Welcome to my bonsai blog!

Welcome to my bonsai blog!

Look around! Use the Search box, browse the Archive, and leave comments. Click on any picture to enlarge it.
I would be honored to have you follow my posts. There are two ways to do that.
-- If you have your own blog, use Join this site
to have notifications of my posts sent to your blog's reading list.
-- If you don't have a blog,
use Follow by Email: new-post alerts will be sent to your email address. Pictures aren't included; that's just how Blogger does it. For the pictures you come here!
Fora and vendors that I can recommend from experience are listed in the right sidebar.
For more about the ads, and just why I enabled them, please see "About the ads," below.
"And the LORD God made ... trees that were pleasing to the eye ..." Gen. 2:9, New International Version.

"Bonsai isn't just something I do; it's part of what I am." Remark to my wife and daughter.

Tuesday, November 19, 2013

Mid-America Bonsai Show 2013, Part VII. Two More Things To Do

(This is my last post about this year's Mid-Am Show -- honest.)

     Participate in the Exhibit Critique, attend Bjorn Bjorholm's demonstration, go thru the Exhibit savoring the quality of the trees, touch base with friends -- what more was there to do at the Mid-America Bonsai Show, you might ask?  I did have two more objectives.

One of the weak areas in my knowledge is the development of an apex. So I devoted two to three hours to peering down (or up) into the apices of various Exhibit trees, examining how they were arranged, and deducing how they must have been pruned. I also took pictures for further study at home, like these of a Japanese black pine:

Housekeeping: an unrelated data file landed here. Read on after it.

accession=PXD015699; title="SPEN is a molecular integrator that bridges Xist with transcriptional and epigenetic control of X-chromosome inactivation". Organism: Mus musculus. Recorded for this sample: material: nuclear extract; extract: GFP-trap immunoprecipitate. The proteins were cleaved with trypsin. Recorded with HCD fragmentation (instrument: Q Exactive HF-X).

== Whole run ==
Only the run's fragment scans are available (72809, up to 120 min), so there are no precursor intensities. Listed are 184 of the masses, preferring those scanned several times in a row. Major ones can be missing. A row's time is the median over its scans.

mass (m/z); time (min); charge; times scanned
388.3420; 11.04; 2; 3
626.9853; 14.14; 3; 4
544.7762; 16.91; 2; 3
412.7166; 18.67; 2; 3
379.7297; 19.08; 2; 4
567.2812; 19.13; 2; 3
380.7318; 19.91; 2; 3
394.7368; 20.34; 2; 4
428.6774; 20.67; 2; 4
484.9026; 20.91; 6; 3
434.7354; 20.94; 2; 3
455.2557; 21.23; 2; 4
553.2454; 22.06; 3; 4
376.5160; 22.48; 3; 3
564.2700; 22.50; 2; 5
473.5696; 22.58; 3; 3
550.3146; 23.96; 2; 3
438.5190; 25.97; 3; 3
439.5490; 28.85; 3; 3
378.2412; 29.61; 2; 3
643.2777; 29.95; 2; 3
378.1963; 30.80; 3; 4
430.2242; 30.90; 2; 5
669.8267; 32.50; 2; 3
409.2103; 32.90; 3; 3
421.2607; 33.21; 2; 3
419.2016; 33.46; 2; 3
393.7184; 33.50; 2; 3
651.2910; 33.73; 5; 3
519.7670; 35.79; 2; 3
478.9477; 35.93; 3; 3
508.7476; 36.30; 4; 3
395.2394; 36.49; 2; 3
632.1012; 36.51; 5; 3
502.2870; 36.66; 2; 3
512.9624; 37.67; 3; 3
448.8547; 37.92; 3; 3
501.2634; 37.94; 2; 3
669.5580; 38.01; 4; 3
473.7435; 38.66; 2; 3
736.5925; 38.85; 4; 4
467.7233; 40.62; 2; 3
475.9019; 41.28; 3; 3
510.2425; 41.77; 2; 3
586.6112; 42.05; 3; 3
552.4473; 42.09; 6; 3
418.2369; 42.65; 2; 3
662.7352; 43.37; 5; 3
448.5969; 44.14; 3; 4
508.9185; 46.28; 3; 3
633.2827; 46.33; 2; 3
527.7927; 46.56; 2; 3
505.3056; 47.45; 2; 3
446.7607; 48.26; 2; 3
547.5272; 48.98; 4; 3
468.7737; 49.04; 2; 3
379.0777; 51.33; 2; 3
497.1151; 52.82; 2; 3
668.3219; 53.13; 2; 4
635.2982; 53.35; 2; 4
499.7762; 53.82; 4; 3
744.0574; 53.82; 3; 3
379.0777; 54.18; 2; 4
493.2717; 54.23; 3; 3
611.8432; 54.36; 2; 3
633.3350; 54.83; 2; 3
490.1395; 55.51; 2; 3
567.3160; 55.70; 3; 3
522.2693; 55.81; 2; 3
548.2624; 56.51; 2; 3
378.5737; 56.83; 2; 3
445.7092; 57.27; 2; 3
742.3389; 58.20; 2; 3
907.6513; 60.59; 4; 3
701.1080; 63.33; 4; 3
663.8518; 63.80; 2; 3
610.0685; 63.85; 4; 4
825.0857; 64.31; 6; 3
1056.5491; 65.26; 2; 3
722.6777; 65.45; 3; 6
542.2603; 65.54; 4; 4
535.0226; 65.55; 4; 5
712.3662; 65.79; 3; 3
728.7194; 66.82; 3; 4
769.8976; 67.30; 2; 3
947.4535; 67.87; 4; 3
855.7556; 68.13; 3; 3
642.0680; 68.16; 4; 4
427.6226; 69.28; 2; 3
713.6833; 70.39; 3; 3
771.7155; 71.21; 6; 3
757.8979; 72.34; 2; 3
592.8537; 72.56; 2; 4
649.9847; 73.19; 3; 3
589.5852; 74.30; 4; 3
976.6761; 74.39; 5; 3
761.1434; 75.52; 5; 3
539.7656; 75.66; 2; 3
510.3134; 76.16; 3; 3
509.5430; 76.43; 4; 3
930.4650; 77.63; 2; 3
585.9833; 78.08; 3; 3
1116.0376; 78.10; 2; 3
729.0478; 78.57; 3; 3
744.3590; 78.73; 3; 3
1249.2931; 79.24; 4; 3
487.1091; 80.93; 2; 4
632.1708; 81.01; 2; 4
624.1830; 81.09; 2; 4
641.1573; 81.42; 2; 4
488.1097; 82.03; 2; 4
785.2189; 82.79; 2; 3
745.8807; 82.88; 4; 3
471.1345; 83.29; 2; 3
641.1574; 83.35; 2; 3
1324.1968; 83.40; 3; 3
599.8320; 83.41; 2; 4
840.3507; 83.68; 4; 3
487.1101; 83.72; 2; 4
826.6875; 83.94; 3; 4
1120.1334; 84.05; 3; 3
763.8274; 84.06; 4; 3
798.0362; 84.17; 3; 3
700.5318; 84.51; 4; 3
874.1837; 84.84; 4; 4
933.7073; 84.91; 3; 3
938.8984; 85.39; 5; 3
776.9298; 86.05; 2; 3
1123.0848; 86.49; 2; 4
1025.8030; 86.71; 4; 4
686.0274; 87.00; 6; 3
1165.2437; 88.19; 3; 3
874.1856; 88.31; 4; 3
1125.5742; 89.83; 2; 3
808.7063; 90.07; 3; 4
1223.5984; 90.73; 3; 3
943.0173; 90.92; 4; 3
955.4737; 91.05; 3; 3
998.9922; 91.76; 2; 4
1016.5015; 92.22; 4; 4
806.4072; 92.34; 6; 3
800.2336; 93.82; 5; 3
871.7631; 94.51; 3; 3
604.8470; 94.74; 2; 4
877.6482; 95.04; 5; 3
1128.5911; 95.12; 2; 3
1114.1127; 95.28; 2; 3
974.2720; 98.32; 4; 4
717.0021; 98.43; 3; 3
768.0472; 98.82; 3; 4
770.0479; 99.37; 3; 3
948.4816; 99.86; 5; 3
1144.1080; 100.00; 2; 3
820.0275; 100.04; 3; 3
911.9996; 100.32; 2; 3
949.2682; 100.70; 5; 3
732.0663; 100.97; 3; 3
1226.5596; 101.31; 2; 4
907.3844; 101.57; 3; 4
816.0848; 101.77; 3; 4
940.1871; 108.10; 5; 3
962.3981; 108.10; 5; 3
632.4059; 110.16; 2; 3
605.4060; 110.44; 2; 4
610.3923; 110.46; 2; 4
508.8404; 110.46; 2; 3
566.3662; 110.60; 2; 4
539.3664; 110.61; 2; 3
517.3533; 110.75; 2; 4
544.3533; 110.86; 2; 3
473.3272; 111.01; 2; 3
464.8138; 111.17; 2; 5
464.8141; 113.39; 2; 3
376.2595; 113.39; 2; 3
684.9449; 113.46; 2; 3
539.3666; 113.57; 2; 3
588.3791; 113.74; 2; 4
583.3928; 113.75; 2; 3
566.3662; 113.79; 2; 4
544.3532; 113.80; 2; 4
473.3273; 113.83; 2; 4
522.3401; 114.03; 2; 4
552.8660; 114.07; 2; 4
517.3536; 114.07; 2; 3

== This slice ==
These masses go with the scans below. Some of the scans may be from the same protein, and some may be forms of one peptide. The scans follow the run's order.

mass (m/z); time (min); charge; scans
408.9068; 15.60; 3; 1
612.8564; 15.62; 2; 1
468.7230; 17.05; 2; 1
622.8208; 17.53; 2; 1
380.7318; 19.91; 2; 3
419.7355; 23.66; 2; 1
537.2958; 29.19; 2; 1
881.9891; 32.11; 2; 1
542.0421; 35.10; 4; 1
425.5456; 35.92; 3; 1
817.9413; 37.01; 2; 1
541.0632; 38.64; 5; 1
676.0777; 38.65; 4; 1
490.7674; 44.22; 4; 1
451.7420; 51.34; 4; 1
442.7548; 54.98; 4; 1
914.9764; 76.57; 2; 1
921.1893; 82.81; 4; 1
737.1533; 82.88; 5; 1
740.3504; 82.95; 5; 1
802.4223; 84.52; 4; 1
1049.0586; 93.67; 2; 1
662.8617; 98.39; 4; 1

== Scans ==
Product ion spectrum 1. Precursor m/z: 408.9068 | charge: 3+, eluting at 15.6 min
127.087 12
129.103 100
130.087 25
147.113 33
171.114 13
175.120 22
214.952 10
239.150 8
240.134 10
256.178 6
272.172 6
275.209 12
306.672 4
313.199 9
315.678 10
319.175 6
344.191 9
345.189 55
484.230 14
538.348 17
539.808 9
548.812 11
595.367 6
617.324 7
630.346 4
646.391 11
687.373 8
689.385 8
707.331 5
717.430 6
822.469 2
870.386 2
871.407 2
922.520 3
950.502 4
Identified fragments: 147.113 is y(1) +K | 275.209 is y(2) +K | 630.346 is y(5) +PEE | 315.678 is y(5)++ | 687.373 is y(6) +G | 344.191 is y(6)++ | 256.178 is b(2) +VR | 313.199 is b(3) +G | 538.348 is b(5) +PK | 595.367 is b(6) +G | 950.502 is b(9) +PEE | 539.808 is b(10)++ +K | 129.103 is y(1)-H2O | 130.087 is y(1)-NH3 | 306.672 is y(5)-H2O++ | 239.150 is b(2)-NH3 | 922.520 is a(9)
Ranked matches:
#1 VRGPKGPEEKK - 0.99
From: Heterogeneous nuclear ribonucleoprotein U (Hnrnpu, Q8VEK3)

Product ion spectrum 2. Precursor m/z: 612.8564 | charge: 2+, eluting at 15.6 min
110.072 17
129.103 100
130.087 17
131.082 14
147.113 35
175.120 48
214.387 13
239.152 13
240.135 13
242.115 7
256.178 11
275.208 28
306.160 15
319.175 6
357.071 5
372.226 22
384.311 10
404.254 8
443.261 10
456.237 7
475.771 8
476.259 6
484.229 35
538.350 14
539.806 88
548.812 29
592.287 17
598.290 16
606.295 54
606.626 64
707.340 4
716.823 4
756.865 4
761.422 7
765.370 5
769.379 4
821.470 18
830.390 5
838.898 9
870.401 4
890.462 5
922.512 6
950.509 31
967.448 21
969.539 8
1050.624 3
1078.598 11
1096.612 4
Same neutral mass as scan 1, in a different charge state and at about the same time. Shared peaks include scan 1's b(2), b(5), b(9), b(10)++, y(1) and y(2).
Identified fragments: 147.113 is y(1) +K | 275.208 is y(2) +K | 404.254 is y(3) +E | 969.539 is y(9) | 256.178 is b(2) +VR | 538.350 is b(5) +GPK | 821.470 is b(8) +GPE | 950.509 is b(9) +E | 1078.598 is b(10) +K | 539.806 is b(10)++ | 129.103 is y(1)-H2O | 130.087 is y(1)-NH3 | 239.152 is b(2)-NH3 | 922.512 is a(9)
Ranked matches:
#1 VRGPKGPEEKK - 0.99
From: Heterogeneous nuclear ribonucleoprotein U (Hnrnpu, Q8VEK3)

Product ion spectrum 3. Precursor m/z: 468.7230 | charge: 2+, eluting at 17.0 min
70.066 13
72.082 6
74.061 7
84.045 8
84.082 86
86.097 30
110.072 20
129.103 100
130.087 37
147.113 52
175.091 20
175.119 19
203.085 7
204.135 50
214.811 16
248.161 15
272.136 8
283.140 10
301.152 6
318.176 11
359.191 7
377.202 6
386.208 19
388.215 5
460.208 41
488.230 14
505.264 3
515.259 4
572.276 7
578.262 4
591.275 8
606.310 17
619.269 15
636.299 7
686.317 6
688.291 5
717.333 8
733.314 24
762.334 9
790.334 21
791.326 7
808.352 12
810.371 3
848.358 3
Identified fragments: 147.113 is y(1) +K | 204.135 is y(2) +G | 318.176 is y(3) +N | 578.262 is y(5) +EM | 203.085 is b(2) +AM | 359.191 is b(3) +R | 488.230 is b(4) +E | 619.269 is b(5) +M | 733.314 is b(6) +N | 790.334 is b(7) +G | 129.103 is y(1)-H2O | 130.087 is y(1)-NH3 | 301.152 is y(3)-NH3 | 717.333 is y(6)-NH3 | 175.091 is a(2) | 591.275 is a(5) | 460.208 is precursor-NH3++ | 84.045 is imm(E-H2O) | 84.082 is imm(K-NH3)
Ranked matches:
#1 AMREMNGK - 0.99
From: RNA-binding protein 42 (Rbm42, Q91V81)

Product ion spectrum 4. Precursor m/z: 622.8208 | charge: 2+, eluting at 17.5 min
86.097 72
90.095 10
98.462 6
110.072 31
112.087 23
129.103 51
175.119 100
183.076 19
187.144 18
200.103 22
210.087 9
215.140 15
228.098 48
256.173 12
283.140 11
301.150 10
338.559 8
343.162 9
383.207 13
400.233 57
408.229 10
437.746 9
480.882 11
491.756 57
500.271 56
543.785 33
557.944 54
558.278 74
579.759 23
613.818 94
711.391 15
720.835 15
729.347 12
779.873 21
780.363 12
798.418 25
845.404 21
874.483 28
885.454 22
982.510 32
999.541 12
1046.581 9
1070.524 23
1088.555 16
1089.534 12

Looking up into the apex of a Japanese black pine.
Looking down into the same apex.

I also examined the apices of a few trees in the Chicago Botanic Garden's Permanent Collection, like this Ficus microcarpa. (I don't know the cultivar.)

An excellent bonsai, property of the Garden's Permanent Collection.
Like the rest of the tree, the apex gives evidence of years of careful development. 

And of course, I had to visit the candy store! (Read "the vendors.") One of my Ficus salicaria will be ready for a permanent pot next summer, and I spent some time at Sara Rayner's booth, checking available finishes. Meehan's Miniatures is one of my favorite sources for unshaped bonsai stock; I settled on this Korean hornbeam.

The picture doesn't show it, but the trunk taper is quite good.

And, for several years I've enjoyed Ian Young's photos of his accent plants ("Bonsai Eejit.") I finally decided to take the plunge myself, while I was at Meehan's. (Ian, it's your fault! <wink> )

Clockwise from front: pincushion spikemoss, Selaginella kraussiana 'Brownii;' miniature Mondo grass, Ophiopogon japonicus 'Gyoku-ryu;' golden fern, Selaginella emmeliana; and stonecrop, Sedum forsterianum 'Antique Grill.'
I'll repot them all next spring.
Until next year, Chicago!

:-)  :-)  :-)

No comments:

Post a Comment